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The backstory: The Great Blue Wall project is a mission to protect the fragile ecosystems of the Indian Ocean. It started back in November 2021 during the COP26 climate summit in Glasgow. The idea is to protect 30% of the ocean within participating nations, all while focusing on biodiversity restoration and capturing at least 100 million tons of CO2 by 2030. Plus, it’s keen on promoting a sustainable ocean-based economy, which impacts at least 70 million coastal community residents. It’s targeting key areas, including mangrove swamps, seagrass meadows and coral reefs.
This initiative has some heavyweights backing it – big players like the International Union for Conservation of Nature (IUCN) and the UN are on board. The project’s even secured US$100 million in funding from contributors like IUCN and Irish Aid.
More recently: As this initiative picks up steam, banks involved are discussing how to fund it. They're tossing around ideas like bonds and something called debt-for-nature swaps, which are basically agreements where countries with debt restructure what they owe in return for a promise to protect the environment. Kenya, Tanzania and Mozambique are among the first to hop on this option.
These swaps have been catching on worldwide. Big banks like Credit Suisse and Bank of America have teamed up with the US nonprofit The Nature Conservancy and already pulled off some successful deals. They've refinanced over US$1 billion in debt for countries like Belize, Barbados and Gabon. Ecuador also got in on the action, swapping US$1.6 billion in bonds for a US$656 million loan dedicated to local conservation.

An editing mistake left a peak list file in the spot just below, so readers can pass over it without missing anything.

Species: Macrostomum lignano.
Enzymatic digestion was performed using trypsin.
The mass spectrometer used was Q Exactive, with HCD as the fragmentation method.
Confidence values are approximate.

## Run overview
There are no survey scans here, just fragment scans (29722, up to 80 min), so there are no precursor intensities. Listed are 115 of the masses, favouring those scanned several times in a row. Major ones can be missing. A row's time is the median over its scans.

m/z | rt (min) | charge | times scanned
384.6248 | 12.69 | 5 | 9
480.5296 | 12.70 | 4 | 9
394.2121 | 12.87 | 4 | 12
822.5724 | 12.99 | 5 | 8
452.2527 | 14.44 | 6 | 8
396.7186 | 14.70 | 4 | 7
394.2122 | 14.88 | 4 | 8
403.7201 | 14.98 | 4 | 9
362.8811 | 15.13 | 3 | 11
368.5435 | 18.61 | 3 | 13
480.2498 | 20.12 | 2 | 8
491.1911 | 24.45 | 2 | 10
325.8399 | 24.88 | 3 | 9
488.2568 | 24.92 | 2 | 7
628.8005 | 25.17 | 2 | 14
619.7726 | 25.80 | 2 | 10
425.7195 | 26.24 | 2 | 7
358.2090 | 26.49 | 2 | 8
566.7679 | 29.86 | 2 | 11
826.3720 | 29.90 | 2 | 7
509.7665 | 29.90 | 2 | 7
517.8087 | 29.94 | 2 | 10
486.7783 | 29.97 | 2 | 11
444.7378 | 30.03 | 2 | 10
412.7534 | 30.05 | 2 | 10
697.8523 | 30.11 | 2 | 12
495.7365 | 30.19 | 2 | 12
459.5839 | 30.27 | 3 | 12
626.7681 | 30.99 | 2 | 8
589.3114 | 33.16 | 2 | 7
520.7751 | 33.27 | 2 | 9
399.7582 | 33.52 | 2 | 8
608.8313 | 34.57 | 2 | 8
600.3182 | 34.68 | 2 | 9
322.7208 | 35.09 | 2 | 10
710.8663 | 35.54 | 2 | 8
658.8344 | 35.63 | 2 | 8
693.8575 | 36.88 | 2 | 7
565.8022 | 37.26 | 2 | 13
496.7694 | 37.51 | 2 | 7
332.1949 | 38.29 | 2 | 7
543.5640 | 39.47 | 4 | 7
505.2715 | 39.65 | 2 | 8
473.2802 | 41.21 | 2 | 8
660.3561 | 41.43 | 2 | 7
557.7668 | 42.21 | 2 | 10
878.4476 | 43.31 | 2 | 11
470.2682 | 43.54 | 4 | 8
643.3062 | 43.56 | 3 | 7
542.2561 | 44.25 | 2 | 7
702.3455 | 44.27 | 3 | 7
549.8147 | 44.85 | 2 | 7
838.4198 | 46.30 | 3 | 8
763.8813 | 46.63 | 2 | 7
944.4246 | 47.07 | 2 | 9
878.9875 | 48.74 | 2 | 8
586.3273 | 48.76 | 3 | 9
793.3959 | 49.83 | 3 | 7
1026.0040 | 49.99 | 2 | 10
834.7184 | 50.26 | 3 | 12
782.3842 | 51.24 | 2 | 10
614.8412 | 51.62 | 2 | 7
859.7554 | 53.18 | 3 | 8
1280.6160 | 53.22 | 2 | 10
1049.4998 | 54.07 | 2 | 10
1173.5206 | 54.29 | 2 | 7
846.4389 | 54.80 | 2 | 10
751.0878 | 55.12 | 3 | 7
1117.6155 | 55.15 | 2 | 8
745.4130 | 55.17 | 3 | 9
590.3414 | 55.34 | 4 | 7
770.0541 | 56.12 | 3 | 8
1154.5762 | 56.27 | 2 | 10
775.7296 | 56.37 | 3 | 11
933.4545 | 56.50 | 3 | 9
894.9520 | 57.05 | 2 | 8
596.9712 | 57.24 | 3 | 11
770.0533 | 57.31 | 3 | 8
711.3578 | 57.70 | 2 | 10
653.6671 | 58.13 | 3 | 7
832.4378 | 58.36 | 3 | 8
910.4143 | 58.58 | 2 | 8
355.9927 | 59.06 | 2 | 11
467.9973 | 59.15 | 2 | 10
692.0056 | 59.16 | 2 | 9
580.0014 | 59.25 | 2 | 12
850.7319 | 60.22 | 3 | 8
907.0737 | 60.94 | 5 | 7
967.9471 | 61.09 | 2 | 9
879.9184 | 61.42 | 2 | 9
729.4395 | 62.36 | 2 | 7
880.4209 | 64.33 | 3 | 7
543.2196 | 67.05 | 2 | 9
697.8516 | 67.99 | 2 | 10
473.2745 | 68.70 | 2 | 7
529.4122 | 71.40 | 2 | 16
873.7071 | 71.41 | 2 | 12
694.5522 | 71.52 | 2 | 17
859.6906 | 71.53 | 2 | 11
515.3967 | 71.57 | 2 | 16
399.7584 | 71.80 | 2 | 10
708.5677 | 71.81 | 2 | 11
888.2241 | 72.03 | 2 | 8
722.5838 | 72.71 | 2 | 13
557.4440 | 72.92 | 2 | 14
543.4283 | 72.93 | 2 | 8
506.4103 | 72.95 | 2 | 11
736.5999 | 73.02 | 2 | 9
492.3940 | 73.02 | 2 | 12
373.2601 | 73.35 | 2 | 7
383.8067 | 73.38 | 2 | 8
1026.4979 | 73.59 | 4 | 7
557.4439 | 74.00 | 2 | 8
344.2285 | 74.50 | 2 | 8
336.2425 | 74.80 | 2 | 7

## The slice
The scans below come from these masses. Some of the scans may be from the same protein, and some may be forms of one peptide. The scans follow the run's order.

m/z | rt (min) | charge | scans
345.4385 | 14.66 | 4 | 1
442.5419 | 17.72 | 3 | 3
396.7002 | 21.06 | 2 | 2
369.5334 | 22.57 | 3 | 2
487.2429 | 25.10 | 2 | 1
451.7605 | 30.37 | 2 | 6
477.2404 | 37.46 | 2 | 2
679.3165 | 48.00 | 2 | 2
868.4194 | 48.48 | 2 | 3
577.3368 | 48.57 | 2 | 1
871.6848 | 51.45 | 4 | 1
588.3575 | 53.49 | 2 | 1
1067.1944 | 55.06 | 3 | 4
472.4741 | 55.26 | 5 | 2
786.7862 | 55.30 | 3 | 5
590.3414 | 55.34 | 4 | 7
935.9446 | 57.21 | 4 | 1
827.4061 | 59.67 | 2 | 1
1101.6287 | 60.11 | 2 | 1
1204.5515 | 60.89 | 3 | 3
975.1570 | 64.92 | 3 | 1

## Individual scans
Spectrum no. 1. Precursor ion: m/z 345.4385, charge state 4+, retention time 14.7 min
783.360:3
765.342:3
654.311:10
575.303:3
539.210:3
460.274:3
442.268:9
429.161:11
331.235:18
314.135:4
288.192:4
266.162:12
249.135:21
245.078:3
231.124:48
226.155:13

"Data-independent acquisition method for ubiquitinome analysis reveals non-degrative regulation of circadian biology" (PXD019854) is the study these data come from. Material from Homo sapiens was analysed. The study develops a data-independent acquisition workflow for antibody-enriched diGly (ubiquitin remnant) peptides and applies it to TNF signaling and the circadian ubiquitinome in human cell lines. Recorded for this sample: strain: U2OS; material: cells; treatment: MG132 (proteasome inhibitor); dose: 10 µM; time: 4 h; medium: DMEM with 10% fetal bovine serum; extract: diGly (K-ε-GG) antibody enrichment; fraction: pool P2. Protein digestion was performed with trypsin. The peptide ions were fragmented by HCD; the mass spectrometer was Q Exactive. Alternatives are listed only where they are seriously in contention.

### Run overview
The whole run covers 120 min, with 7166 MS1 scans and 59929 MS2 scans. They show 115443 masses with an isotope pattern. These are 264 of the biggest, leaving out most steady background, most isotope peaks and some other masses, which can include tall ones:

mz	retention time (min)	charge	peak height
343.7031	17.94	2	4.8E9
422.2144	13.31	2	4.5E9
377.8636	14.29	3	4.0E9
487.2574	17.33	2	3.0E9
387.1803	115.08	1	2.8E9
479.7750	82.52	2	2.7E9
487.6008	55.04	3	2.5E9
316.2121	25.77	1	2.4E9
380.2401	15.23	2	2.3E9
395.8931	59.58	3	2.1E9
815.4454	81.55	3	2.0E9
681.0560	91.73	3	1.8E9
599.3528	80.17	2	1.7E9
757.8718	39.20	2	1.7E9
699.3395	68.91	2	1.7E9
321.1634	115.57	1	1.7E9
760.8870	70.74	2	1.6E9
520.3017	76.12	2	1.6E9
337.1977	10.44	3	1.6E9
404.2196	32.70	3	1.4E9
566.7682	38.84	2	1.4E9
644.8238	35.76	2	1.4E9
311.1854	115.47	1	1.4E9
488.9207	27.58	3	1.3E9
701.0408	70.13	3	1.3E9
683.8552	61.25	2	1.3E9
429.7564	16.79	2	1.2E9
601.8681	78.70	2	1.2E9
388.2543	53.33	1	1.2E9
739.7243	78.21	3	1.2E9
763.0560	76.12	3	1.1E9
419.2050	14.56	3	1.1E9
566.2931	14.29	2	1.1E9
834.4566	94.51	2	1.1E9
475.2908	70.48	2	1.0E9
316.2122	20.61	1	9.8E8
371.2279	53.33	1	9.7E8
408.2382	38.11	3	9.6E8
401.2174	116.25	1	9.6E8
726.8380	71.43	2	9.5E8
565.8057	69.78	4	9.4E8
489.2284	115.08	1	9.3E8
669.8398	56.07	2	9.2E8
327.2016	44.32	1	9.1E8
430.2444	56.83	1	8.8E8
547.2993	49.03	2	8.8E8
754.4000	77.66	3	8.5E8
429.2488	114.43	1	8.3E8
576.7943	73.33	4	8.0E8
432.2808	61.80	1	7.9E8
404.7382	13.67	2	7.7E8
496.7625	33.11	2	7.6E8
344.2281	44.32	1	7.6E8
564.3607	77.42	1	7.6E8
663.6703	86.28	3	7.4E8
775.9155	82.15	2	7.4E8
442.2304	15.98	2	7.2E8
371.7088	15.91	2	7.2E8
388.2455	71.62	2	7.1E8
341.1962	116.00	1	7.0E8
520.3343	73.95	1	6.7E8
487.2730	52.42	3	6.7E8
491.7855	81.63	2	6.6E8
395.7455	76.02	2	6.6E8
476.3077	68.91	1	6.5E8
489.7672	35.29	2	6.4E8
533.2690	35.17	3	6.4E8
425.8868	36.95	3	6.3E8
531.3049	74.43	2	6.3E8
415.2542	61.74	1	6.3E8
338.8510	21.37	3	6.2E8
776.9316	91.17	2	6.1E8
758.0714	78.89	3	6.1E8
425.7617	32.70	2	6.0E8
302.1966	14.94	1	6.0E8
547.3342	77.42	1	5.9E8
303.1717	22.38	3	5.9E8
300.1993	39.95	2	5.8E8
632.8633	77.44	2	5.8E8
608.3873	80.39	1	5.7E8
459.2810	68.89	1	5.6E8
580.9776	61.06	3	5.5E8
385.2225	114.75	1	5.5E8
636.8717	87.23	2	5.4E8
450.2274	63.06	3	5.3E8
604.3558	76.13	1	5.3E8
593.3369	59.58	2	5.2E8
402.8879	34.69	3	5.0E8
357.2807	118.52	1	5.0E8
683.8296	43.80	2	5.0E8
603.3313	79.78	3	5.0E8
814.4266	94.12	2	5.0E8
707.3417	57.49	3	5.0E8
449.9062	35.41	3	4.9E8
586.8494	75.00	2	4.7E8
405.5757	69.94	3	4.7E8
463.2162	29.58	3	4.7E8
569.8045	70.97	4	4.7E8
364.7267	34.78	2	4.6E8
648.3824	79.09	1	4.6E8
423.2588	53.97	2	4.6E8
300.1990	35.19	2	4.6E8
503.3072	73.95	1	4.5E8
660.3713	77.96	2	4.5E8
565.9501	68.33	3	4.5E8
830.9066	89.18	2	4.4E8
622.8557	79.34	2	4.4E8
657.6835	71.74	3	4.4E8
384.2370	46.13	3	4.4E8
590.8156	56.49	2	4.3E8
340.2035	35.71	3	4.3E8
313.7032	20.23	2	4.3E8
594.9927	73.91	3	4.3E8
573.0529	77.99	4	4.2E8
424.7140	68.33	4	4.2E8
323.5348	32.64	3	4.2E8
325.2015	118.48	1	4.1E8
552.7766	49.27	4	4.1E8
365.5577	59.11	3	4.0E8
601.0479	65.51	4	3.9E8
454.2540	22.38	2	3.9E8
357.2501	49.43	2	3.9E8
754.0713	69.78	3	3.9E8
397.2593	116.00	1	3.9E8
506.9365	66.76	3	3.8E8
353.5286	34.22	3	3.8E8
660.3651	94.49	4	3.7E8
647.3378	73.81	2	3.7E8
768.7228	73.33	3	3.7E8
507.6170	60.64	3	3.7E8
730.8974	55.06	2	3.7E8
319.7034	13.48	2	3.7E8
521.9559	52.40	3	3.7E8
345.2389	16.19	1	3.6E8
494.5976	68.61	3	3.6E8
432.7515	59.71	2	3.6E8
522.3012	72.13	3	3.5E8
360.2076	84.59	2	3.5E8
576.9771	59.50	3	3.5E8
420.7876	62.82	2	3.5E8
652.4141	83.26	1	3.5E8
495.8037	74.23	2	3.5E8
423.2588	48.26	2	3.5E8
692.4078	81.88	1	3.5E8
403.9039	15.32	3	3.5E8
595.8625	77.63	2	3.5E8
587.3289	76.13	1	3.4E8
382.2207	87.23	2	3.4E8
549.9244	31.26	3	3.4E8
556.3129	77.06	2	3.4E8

The development: The banks involved are getting more interested by the day. While they haven't sealed any specific deals yet, heavyweights like HSBC are brainstorming ways to back The Great Blue Wall alongside the IUCN.
But, some experts and climate activists are raising eyebrows about the costs and transparency of these debt-for-nature swaps. And the International Capital Market Association is questioning whether these bonds should still carry the "blue" label. Blue bonds are basically the marine equivalent of green bonds.
"Corals, mangroves and seagrasses are vital organs of the ocean. Like a human body, if you don't take care of those organs, the rest of the ocean will not survive," said Thomas Sberna, a regional head for Eastern and Southern Africa at the global conservation authority the IUCN.
"The ocean is extremely important to the climate, to the sustainability of the earth, its supply of food, protein to enormous numbers of people. We don't monitor it very well," said Ken Johnson, GO-BGC's project director and a senior scientist at the Monterey Bay Aquarium Research Institute (MBARI).
"Debt-for-nature swaps have been popular for the wrong reasons. And the main wrong reason is that they generate the impression that you can kill two birds with one stone, that you can address a debt problem and you can improve nature conservation," said Jeromin Zettelmeyer, director of Belgian think tank Bruegel.